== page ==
Vegetatio

, Volume 62, Issue 1, pp 279–285

Sulphide tolerance in coastal halophytes

  • D. C. Havill
  • A. Ingold
  • J. Pearson
Article

DOI: 10.1007/BF00044754

Cite this article as:
Havill, D.C., Ingold, A. & Pearson, J. Vegetatio (1985) 62: 279. doi:10.1007/BF00044754

Abstract

The effect of sulphide on the growth of several species of salt-marsh plants was investigated. Relative growth rates were significantly reduced in two upper-marsh species, Festuca rubra and Atriplex patula, and in the lower-marsh species Puccinellia maritima. However the growth of Salicornia europaea, a species frequently associated with sulphide-containing sediments, was unaffected. In a separate experiment the wide ranging halophyte Aster tripolium, also appeared to be tolerant of sulphide at a concentration frequently encountered in salt marshes. Sulphide pretreatment inhibited the activity of two metallo-enzymes, polyphenol oxidase and external phosphatase, in plants from the upper marsh, but had no effect on enzymes from P. maritima or S. europaea. The rate of respiration by root tissue was significantly reduced in all of the species investigated but whereas the uptake of 86rubidium was markedly inhibited in the other three species, uptake by S. europaea showed a significant stimulation. Similarly, whereas sulphide-grown plants of F. rubra, A. patula and P. maritima had a considerably reduced tissue iron content, the total iron concentration in S. europaea tissues was comparable to that of the controls. When the sulphide-tolerant species A. tripolium was grown in sulphide-containing media there was no significant effect on the tissue concentration of any of the elements investigated. These results are discussed in relation to possible mechanisms of sulphide toxicity and resistance.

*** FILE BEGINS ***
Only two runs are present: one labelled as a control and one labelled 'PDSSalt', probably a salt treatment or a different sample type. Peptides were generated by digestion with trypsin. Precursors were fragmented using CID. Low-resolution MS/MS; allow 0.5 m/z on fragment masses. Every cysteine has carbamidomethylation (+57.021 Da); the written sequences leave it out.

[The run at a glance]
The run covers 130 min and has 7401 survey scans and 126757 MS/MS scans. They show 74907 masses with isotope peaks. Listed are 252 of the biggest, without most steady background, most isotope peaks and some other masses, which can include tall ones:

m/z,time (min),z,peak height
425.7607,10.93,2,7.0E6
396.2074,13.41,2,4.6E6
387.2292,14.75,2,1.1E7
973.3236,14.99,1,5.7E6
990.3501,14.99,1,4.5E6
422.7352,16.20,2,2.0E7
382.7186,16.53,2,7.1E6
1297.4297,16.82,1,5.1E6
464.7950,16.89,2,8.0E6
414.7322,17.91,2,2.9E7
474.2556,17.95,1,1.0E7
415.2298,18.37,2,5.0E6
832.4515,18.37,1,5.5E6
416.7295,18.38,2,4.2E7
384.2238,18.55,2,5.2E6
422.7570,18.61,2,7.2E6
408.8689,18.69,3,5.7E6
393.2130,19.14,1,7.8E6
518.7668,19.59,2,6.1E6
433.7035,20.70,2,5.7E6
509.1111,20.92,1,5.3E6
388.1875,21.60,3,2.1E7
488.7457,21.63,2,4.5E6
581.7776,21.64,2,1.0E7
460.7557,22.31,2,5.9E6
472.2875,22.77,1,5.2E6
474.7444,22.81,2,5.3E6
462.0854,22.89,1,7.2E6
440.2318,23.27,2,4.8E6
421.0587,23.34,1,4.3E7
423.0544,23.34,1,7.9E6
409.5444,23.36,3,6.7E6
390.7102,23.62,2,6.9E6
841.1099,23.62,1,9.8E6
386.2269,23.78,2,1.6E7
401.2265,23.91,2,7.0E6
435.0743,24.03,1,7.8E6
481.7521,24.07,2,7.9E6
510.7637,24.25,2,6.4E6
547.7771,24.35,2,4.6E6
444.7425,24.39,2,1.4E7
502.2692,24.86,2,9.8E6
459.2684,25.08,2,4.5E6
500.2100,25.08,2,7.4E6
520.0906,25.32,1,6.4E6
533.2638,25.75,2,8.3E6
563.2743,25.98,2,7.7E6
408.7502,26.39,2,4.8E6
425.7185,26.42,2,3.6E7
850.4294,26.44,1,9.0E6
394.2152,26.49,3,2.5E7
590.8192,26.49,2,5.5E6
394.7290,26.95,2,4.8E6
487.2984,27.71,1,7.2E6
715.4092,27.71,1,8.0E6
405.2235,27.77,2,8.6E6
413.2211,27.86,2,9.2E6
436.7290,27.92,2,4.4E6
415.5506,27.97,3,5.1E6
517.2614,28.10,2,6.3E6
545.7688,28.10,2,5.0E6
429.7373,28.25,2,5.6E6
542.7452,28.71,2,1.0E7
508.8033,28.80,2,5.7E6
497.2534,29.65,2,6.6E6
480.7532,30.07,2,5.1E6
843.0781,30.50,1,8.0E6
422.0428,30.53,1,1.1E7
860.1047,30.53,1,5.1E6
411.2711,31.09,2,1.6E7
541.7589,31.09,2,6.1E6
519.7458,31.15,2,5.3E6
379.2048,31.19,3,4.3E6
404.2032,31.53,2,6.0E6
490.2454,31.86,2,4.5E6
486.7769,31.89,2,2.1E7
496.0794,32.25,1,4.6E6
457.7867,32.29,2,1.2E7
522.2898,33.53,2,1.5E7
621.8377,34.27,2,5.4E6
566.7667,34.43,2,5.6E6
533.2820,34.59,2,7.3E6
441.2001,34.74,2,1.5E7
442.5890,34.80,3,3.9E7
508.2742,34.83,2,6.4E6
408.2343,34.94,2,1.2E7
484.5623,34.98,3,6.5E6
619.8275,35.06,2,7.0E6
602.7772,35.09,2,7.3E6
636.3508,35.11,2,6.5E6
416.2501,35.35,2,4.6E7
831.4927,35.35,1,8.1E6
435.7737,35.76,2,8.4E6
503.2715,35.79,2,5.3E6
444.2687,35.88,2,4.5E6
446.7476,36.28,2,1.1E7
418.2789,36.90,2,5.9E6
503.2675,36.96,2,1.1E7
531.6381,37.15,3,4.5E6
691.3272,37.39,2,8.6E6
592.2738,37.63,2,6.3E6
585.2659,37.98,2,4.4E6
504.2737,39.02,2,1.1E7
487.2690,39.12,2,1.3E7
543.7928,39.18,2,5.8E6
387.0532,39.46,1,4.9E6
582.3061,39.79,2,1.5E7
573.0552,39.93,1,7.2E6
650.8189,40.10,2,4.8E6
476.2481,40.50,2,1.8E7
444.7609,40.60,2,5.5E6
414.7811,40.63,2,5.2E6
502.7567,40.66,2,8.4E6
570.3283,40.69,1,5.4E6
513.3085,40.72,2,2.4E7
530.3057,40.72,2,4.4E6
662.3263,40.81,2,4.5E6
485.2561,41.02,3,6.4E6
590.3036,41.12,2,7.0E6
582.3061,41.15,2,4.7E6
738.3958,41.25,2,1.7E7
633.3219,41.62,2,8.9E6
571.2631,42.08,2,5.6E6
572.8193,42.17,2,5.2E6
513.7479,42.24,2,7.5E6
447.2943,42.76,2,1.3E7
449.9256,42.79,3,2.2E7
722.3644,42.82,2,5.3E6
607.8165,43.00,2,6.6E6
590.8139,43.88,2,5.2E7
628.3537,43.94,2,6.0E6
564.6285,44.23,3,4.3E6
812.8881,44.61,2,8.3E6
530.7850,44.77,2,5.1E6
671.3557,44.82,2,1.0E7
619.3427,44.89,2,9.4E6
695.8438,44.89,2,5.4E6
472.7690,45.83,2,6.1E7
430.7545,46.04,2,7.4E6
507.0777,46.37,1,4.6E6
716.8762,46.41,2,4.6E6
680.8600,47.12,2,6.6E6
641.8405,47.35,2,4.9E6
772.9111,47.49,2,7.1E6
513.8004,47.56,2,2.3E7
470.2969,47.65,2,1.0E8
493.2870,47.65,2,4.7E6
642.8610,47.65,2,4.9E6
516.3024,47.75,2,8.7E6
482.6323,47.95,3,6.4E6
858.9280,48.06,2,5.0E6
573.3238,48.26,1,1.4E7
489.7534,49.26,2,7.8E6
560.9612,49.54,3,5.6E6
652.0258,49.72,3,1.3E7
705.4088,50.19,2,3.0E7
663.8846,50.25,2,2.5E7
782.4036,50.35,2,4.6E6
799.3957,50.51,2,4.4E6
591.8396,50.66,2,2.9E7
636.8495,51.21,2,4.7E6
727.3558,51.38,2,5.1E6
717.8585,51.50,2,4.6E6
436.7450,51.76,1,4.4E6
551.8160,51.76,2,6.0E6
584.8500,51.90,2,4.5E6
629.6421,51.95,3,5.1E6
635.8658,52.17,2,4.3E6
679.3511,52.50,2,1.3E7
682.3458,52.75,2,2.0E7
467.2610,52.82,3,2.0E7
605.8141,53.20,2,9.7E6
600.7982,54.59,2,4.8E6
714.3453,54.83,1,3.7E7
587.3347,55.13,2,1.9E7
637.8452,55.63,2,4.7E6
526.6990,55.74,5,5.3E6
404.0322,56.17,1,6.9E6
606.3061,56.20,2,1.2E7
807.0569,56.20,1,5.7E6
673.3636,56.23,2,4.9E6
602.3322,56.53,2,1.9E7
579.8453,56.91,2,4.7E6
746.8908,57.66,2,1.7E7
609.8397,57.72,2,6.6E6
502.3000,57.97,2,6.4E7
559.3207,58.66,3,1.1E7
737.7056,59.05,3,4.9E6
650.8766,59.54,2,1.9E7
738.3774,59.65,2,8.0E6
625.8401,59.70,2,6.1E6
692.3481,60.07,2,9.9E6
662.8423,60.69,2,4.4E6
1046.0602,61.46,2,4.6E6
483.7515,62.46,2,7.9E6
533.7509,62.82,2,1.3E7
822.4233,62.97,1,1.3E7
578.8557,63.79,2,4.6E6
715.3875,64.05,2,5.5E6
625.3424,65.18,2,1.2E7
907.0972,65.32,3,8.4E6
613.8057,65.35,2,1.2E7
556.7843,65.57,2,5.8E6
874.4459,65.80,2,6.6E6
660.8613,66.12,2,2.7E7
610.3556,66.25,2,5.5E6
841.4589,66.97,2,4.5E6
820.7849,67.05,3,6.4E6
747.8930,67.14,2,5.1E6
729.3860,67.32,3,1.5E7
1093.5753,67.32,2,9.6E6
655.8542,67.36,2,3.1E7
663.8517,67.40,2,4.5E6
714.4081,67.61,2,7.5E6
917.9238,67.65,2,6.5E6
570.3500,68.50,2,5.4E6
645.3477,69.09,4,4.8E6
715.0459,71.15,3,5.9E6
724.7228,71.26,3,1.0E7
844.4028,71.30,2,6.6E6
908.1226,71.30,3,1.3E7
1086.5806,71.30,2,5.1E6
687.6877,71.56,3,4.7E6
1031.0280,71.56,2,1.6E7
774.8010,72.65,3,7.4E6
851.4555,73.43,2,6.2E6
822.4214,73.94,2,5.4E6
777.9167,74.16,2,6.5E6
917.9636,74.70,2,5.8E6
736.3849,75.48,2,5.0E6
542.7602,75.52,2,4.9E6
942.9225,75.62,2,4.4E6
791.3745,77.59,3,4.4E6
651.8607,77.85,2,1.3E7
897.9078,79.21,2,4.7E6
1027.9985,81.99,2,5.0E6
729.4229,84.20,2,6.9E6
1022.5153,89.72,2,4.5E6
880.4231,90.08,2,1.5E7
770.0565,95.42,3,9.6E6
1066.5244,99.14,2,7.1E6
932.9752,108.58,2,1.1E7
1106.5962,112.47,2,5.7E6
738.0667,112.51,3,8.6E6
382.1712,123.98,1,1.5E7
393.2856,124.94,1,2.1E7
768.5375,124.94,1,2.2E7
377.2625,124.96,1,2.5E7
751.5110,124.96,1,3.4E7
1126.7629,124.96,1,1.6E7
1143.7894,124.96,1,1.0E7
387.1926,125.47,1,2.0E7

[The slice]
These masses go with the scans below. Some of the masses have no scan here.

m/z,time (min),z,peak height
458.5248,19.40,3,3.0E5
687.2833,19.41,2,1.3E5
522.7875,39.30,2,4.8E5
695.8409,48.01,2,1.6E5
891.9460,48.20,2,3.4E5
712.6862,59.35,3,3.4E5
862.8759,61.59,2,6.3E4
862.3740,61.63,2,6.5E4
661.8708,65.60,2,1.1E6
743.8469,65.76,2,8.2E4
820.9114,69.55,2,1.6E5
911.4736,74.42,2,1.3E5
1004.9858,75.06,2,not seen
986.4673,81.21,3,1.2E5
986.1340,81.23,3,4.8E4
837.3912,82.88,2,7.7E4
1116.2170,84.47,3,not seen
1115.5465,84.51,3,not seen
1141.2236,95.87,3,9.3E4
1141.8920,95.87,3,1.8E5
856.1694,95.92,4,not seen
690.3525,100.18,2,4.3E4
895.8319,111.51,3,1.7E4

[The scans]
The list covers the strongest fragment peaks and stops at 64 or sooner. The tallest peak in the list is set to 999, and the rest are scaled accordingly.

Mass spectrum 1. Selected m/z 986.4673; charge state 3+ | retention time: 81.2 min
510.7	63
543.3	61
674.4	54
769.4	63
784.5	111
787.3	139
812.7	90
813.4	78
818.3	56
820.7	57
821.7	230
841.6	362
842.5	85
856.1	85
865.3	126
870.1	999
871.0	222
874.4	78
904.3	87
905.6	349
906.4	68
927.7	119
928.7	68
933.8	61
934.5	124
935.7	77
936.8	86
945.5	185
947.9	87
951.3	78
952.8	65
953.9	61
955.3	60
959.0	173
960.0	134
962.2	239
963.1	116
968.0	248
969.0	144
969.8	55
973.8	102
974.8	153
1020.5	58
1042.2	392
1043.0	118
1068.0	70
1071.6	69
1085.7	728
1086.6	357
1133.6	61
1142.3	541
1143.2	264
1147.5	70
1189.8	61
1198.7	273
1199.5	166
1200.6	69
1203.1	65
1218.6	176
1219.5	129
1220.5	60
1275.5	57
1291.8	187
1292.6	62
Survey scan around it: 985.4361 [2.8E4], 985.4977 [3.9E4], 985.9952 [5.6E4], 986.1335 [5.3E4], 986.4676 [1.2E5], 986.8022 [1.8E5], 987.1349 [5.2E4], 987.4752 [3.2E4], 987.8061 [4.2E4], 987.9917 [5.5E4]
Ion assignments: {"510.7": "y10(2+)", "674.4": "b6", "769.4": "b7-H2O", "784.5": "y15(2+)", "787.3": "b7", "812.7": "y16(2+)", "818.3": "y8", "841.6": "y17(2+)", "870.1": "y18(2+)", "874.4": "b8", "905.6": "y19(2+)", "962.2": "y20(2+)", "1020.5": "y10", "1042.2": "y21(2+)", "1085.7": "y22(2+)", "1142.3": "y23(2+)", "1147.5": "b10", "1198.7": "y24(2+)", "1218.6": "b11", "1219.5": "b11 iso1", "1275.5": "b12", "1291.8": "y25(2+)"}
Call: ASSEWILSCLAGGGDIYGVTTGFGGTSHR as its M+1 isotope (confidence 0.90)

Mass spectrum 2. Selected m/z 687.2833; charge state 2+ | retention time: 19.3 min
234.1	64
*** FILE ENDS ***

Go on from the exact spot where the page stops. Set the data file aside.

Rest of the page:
Keywords

Halophyte Salt marsh Sulphide tolerance Sulphide toxicity 

Copyright information

© Dr W. Junk Publishers 1985

Authors and Affiliations

  • D. C. Havill
    • 1
  • A. Ingold
    • 1
  • J. Pearson
    • 1
  1. 1.Department of Botany, Birkbeck CollegeUniversity of LondonLondonU.K.
  2. 2.Department of Food and Biological SciencesPolytechnic of North LondonLondonU.K.